A Review of some Hearing Research by Karen M
Dr. Corinna Dahm-Brey Carl von Ossietzky-Universitat Oldenburg
Published May 27, 2022
For the past four years, The Collaborative Research Centre (CRC) has been working to develop smart hearing aids that adapt to the individual needs of the user.
Now the German Research Foundation (DFG) has extended the funding for this project. Led by Dr. Volker Hohmann of the University of Oldenburg, the CRC is focusing on developing hearing aids and hearing assistance systems that use artificial intelligence (AI) to automatically adjust to different environments. This will make the devices more adaptable to the individual needs of the end user.
“In our aging society, it is becoming increasingly urgent to develop hearing aids and other communication aids that work effectively in difficult acoustic environments and really help people in daily life. Oldenburg’s hearing research is doing excellent work and is highly recognized both nationally and internationally. The German Research Foundation’s renewed funding commitment underlines this in an impressive way”, said University President Prof. Dr. Ralph Bruder.
The CRC Hearing Acoustics brings together various disciplines, in particular, acoustics, audiology, psychoacoustics, engineering sciences, and physical modeling. The first phase focused on the interactions between people with impaired hearing and their environments.” In real life, the hearing situation changes constantly because people react to voices and sounds. For example, they turn their head toward the sound source, or shift their gaze.. We call this the “acoustic communication loop”, says Hohmann.
In the past few years, the team has succeeded in incorporating the hearing aid into this acoustic communication loop. The device determines the direction of the test person’s gaze and head movements and then adjusts the signal processing to ensure that the targeted sound source can be optimally heard.
Another discovery of the first phase is the “hearpiece”, a special, particularly high-quality earpiece for research purposes. The device can boost sound in exactly the same way as a hearing aid. The researchers can use it to test new algorithms for signal processing directly in the ear. Hohmann says, “Thanks to the interdisciplinary collaboration within the CRC, we were able to combine acoustics and signal processing methods and have made considerable progress.”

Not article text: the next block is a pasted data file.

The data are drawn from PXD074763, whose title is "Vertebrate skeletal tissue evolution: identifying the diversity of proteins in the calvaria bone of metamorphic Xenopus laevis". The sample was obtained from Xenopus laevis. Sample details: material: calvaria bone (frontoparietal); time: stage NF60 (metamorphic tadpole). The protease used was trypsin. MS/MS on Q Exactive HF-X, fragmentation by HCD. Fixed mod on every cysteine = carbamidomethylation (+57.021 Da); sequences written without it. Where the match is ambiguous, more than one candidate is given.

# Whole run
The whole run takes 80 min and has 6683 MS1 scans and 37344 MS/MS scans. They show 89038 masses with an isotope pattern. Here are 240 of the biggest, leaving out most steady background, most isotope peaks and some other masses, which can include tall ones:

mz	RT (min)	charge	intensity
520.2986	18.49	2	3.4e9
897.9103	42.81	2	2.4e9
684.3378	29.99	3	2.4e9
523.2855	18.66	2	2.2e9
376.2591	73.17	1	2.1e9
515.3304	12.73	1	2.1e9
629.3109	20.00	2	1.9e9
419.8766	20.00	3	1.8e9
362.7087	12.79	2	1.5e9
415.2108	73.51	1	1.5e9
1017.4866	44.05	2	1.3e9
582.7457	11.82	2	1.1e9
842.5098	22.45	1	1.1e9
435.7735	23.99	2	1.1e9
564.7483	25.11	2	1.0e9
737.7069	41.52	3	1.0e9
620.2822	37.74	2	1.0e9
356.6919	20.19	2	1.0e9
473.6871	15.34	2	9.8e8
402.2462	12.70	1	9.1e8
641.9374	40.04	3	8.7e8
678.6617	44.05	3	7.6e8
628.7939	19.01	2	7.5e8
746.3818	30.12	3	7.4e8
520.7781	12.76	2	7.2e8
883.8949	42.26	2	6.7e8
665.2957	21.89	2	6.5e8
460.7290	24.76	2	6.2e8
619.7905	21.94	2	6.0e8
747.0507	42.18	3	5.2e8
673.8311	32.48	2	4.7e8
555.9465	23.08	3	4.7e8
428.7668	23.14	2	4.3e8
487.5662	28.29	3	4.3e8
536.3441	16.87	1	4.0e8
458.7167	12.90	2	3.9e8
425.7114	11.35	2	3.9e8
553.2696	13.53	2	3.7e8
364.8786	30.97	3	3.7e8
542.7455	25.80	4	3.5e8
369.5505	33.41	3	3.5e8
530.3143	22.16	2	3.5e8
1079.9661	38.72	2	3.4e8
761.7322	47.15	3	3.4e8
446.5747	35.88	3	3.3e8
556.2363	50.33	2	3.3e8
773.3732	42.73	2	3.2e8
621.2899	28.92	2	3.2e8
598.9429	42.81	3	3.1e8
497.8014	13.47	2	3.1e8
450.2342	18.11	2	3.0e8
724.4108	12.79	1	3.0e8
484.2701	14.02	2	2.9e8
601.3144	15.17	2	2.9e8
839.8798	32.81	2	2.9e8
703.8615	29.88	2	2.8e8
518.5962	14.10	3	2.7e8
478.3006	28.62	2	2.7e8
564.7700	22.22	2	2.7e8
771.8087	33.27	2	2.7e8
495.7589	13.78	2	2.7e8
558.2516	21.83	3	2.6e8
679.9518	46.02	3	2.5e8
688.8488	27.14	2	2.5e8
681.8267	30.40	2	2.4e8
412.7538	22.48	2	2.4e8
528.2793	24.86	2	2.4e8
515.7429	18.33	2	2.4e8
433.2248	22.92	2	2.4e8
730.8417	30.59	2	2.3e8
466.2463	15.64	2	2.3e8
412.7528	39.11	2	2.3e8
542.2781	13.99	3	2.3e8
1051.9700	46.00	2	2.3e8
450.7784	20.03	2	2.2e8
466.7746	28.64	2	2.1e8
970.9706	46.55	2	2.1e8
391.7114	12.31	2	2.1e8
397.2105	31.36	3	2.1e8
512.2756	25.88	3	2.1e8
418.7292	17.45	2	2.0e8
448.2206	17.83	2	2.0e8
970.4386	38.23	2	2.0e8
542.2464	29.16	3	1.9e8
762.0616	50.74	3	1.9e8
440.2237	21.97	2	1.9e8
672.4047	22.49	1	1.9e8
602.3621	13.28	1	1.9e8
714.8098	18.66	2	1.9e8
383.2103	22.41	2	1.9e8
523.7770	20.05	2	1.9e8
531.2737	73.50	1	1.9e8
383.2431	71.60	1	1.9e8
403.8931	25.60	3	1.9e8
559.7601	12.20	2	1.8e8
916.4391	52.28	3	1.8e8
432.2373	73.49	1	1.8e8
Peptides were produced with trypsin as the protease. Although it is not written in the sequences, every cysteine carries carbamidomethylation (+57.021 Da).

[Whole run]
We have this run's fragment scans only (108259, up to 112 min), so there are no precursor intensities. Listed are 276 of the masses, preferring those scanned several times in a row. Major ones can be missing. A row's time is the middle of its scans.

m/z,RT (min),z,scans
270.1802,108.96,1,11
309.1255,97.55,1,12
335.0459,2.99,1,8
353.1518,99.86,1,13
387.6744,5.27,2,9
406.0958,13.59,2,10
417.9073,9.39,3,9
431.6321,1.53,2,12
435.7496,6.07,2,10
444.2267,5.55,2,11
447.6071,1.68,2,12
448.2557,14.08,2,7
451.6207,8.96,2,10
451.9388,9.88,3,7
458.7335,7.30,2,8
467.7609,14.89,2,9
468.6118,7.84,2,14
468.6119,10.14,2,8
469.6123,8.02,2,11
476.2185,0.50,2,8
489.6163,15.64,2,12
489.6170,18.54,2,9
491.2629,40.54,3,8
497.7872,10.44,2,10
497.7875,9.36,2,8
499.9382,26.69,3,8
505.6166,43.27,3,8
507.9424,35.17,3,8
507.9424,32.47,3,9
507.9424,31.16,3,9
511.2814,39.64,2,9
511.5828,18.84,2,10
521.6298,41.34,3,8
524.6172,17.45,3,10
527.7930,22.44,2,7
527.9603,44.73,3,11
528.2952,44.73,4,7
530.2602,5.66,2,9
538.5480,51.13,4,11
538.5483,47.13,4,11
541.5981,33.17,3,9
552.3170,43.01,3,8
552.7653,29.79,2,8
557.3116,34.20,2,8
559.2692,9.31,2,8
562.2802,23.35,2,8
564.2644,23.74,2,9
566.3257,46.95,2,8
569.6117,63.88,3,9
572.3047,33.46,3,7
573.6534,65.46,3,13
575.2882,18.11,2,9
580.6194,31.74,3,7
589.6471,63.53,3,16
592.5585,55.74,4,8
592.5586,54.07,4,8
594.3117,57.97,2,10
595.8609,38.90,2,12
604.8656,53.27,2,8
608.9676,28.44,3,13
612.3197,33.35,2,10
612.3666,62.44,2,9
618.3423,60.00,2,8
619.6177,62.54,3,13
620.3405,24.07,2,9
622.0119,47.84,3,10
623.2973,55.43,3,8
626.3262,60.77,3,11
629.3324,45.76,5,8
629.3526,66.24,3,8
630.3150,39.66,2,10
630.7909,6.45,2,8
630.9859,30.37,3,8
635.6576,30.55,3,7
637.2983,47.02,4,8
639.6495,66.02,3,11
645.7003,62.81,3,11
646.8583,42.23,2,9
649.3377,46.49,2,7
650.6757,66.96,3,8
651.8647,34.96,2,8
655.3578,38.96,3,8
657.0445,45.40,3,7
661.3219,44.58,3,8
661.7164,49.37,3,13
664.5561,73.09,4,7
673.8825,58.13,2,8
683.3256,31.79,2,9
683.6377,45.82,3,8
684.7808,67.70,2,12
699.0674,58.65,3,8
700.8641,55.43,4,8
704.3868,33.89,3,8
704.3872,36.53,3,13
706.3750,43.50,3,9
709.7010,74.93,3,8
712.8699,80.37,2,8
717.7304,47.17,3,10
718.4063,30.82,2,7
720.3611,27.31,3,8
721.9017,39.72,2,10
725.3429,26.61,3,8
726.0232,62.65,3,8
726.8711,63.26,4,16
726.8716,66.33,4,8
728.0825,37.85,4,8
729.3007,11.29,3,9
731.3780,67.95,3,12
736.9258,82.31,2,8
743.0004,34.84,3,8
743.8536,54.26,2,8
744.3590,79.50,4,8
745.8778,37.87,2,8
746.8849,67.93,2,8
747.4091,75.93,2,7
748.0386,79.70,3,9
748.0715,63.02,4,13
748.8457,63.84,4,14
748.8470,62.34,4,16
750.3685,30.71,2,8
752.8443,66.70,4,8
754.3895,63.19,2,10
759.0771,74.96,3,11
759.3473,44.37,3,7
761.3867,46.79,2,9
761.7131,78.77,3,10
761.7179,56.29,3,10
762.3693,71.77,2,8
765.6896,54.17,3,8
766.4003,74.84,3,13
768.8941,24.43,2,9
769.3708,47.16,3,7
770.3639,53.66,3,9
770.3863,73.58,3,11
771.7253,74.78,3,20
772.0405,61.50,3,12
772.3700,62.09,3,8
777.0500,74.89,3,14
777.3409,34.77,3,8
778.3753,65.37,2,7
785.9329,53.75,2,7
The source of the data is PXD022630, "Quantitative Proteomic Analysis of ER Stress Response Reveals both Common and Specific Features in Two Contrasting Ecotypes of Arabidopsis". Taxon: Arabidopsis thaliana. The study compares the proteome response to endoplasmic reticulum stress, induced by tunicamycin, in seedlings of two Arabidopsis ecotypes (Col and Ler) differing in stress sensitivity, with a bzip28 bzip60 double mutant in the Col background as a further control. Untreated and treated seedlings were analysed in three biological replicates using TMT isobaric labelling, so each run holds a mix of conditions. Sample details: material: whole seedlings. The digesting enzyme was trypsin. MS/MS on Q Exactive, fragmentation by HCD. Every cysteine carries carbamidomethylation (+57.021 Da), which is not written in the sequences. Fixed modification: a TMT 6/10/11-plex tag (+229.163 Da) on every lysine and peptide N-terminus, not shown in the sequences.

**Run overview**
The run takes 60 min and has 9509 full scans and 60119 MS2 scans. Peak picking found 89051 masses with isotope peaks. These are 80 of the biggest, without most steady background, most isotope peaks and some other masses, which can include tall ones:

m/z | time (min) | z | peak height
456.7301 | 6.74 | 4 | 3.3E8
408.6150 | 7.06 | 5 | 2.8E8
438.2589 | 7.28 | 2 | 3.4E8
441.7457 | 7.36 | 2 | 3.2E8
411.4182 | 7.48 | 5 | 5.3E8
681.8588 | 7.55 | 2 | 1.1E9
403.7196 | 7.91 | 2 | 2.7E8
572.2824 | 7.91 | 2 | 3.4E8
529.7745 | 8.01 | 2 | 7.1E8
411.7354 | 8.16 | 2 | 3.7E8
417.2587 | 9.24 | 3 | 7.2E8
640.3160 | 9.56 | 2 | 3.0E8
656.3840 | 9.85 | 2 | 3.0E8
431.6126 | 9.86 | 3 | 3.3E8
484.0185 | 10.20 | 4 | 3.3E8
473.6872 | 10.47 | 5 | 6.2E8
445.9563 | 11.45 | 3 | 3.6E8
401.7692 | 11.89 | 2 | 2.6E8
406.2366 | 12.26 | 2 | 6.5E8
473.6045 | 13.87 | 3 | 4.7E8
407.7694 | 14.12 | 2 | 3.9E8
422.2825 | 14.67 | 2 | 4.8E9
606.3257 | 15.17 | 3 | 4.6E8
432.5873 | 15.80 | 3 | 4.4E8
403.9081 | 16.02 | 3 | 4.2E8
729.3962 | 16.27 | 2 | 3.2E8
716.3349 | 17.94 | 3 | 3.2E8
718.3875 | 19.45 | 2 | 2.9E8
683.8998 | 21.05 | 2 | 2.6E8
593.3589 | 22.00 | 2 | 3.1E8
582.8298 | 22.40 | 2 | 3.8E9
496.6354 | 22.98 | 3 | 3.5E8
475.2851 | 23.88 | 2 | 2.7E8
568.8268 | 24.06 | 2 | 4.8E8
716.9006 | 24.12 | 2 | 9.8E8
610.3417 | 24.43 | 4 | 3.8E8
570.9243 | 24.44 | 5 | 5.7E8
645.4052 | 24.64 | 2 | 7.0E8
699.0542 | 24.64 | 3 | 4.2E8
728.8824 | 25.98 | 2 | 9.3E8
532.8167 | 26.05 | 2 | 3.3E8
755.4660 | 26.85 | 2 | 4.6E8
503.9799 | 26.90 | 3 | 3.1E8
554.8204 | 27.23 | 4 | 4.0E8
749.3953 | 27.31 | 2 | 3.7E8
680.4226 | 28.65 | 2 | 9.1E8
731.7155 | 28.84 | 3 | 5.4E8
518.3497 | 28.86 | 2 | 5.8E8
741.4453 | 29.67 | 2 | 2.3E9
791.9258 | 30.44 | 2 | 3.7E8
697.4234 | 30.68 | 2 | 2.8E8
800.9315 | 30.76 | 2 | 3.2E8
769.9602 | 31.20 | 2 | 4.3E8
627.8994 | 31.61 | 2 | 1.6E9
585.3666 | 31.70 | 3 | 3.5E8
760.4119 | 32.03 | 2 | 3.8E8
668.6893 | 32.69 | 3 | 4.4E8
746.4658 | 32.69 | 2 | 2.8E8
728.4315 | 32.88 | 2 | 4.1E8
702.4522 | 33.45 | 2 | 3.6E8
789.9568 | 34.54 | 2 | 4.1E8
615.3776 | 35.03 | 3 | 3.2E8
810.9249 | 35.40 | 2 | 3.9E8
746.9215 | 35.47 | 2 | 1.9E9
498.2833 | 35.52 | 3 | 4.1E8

Now as the second funding period begins, the CRC team plans to refine and merge its perception models, algorithms, and applications. The long-term goal is for each hearing aid to constantly learn and get better at predicting which setting is optimal for the user in a specific situation. People with impaired hearing are to be able to enter the necessary feedback themselves via their smartphone.
The team is working on international standards in hearing research and audiology in order to facilitate exchange between laboratories. Also, the CRC aims to develop new hearing-acoustic tests in virtual environments to better identify differences in perception. This should make it possible to design diagnostics and hearing aid rehabilitation measures that are optimally tailored to the needs of the individual.
This essentially means that the hearing aids of the future will be able to act more like your brain; allowing you to hear more “normally”. If you have questions about this article, or you would like to read it for yourself, please contact us.
Thanks for reading and stay tuned!